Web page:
MSC Label Could Bring Price Premium to SPSG Mackerel
Scottish Pelagic Sustainability Group (SPSG) mackerel could fetch a price premium now that the fishery has been certified under the Marine Stewardship Council (MSC) program, according to SPSG and MSC officials.
The SPSG, which harvested some 95,700 metric tons of fish in 2007, supplies about 75 percent of the United Kingdom's mackerel catch.
"This is a welcome boost and further evidence that one of our most valuable stocks is being managed sustainably," said Scottish Fisheries Secretary Richard Lochhead, adding that mackerel was worth almost GBP 80 million (USD 114 million, EUR 88.7 million) last year.
The blue MSC eco-label, which could appear on smoked, frozen and fresh SPSG mackerel on the supermarket shelves in around two months, ensures a fishery is well-managed and sustainable.
"Every fish that you buy with the MSC eco-label can be traced back to the fish in the sea," an MSC spokesperson told SeafoodSource.
Additionally, industry feedback suggests that MSC-certified products receive a price premium.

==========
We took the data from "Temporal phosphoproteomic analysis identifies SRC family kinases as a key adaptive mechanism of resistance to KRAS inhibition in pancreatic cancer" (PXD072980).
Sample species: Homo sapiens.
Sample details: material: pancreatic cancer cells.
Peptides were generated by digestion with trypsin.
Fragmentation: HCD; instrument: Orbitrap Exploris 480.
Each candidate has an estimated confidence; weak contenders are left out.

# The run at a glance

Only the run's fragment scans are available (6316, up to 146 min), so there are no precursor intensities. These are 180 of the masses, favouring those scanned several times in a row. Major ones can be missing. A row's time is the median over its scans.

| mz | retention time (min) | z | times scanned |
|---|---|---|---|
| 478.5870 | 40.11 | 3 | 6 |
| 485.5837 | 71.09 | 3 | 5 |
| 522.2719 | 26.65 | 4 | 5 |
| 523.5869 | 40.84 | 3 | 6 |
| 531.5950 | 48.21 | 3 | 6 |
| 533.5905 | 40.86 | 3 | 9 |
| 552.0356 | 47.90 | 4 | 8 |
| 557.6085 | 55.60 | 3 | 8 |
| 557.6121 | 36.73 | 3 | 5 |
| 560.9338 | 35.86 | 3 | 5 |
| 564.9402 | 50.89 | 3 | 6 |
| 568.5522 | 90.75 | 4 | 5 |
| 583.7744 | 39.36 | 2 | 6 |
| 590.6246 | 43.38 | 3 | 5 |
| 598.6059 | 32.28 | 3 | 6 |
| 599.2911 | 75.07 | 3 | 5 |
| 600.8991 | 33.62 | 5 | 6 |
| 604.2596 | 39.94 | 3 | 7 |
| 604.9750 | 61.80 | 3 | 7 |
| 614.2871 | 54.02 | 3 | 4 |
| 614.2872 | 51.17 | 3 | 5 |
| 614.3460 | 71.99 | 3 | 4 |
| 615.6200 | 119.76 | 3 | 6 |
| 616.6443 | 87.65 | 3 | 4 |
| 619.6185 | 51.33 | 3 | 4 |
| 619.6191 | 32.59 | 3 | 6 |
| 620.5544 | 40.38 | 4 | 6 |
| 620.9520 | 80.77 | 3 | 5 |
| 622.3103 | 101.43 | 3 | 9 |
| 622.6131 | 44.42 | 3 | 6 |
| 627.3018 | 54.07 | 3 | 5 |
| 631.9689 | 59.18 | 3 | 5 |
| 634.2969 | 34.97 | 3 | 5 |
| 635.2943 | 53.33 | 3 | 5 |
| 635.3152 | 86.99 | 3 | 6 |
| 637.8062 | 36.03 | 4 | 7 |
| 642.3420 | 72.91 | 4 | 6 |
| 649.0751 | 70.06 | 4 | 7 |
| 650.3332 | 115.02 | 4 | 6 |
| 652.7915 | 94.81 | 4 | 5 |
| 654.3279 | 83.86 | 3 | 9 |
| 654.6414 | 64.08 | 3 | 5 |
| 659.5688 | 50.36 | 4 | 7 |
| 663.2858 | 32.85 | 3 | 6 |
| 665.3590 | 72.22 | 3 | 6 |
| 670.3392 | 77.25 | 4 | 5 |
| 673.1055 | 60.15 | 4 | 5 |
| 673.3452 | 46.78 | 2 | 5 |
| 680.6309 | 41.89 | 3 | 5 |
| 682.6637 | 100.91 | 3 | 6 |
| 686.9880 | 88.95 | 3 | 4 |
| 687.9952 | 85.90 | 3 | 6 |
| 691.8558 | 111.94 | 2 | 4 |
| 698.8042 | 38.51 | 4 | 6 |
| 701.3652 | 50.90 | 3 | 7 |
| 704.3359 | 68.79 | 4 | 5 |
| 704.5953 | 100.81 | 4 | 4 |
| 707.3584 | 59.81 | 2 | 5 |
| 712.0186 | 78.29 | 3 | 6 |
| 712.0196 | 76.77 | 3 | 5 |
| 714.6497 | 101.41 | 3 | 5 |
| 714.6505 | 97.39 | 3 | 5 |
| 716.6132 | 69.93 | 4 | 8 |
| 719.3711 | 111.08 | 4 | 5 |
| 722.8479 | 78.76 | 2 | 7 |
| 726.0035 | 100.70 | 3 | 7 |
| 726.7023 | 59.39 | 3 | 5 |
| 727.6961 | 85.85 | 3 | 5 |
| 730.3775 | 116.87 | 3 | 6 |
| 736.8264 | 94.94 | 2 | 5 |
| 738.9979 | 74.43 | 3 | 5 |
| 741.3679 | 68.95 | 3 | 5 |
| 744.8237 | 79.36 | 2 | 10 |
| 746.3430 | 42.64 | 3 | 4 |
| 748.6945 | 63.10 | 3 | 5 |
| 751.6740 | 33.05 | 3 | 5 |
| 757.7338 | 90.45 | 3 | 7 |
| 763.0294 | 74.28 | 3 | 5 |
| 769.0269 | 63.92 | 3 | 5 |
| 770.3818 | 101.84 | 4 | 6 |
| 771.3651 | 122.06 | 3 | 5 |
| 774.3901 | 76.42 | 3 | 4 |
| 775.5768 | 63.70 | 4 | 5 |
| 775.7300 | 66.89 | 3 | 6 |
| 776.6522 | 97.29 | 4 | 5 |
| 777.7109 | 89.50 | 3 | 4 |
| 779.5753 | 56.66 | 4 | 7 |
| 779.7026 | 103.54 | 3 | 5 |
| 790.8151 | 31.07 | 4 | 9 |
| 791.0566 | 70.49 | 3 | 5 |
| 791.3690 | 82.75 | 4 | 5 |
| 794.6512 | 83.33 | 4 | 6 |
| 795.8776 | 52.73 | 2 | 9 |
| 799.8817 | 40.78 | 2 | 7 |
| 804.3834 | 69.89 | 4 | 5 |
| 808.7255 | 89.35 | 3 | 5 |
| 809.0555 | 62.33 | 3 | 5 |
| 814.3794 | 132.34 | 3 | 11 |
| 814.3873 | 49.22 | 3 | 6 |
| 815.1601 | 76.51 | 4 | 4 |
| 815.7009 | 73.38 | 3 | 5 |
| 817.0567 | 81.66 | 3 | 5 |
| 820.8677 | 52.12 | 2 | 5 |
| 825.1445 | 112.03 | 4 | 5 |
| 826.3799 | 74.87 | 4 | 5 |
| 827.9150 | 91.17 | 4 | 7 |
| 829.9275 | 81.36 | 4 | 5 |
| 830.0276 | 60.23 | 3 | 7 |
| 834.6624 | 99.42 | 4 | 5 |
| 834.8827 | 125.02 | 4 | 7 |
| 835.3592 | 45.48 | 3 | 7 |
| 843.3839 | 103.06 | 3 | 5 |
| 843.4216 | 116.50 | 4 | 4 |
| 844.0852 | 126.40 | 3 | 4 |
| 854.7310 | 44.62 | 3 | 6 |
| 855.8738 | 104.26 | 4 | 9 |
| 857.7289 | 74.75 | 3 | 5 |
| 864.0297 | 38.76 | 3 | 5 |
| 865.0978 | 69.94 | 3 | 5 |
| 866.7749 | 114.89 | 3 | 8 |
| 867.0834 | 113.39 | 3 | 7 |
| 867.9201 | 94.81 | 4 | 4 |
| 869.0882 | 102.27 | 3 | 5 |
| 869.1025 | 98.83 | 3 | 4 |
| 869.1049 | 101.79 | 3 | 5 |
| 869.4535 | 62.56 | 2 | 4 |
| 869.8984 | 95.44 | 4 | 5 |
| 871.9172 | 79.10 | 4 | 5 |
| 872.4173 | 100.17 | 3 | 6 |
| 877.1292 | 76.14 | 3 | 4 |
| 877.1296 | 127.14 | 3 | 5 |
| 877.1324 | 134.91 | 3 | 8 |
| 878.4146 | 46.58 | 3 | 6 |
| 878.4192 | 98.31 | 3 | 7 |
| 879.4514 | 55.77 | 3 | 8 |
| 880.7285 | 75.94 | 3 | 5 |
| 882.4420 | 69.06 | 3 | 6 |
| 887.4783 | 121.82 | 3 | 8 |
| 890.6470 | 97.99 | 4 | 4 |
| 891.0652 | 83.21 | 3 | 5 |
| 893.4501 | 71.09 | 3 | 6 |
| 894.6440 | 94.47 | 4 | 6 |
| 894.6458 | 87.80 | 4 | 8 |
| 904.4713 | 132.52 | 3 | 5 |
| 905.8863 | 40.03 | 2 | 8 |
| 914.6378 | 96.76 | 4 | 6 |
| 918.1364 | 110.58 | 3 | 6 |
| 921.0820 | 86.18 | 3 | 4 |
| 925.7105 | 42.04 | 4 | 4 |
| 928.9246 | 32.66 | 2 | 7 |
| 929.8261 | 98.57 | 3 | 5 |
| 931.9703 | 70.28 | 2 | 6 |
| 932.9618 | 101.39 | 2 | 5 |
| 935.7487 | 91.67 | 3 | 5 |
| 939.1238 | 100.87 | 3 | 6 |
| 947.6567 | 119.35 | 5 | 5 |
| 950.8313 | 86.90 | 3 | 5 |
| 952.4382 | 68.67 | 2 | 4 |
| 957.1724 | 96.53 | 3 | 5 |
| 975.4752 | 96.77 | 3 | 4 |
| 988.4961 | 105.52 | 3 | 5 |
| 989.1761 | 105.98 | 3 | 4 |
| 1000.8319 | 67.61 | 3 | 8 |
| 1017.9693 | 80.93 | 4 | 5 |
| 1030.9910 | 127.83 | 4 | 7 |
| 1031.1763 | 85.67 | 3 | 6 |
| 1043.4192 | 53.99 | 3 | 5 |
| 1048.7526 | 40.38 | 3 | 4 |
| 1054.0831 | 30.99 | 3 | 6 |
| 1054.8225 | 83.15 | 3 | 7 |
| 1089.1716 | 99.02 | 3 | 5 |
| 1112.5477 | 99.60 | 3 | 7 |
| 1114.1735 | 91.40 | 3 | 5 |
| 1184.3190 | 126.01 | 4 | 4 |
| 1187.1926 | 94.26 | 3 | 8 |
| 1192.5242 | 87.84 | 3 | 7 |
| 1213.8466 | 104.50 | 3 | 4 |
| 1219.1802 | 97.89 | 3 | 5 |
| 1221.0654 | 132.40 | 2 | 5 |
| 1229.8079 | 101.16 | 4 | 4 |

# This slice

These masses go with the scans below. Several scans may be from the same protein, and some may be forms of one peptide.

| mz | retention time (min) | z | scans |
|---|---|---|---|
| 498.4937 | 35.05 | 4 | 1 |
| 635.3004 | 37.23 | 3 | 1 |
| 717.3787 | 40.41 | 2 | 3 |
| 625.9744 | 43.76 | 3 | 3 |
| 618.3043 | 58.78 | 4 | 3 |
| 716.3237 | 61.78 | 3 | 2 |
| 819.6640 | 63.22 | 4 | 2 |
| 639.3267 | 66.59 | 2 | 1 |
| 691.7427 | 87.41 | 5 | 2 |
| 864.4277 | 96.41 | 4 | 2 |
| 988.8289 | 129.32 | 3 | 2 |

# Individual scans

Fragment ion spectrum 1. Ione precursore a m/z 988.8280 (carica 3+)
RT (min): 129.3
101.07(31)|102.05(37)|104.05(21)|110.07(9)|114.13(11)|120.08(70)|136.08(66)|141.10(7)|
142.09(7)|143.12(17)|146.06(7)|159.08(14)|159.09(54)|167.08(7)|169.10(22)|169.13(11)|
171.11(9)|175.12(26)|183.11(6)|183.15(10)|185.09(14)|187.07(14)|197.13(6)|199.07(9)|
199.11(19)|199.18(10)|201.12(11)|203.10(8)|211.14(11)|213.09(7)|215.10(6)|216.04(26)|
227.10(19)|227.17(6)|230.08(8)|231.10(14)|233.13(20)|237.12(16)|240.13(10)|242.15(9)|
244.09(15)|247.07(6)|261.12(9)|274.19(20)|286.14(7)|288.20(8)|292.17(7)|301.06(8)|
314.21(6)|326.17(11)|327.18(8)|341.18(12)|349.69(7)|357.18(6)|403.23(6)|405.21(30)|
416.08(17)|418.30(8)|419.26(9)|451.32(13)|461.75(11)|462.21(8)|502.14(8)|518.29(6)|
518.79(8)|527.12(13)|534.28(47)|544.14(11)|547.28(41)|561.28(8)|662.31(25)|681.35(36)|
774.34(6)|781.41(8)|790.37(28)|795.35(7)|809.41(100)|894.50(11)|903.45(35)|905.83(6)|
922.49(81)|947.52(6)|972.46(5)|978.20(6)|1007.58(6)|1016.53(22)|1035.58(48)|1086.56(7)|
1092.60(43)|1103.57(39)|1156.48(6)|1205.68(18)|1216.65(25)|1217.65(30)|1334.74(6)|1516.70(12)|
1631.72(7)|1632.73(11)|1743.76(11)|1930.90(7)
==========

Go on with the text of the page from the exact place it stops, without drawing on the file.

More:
Some Marine Stewardship Council-certified fisheries have seen prices of their products that are 10 to 45 percent higher than prices of seafood caught by non-certified fisheries, according to the MSC.
In terms of the cost of certification, that "depends on the complexity of the fishery," said the spokesperson.
Costs can range from about $20,000 for a small fishery to $170,000 for large outfits with multiple fisheries.
"We calculated that the cost of MSC certification for the Alaska salmon fishery, [which] has 16 different units, is less than one-tenth of a cent per pound of fish," according to the MSC.
The Alaska salmon fishery harvests more than 160 million fish a year and in 2000 was the first U.S. fishery and third worldwide to achieve MSC certification.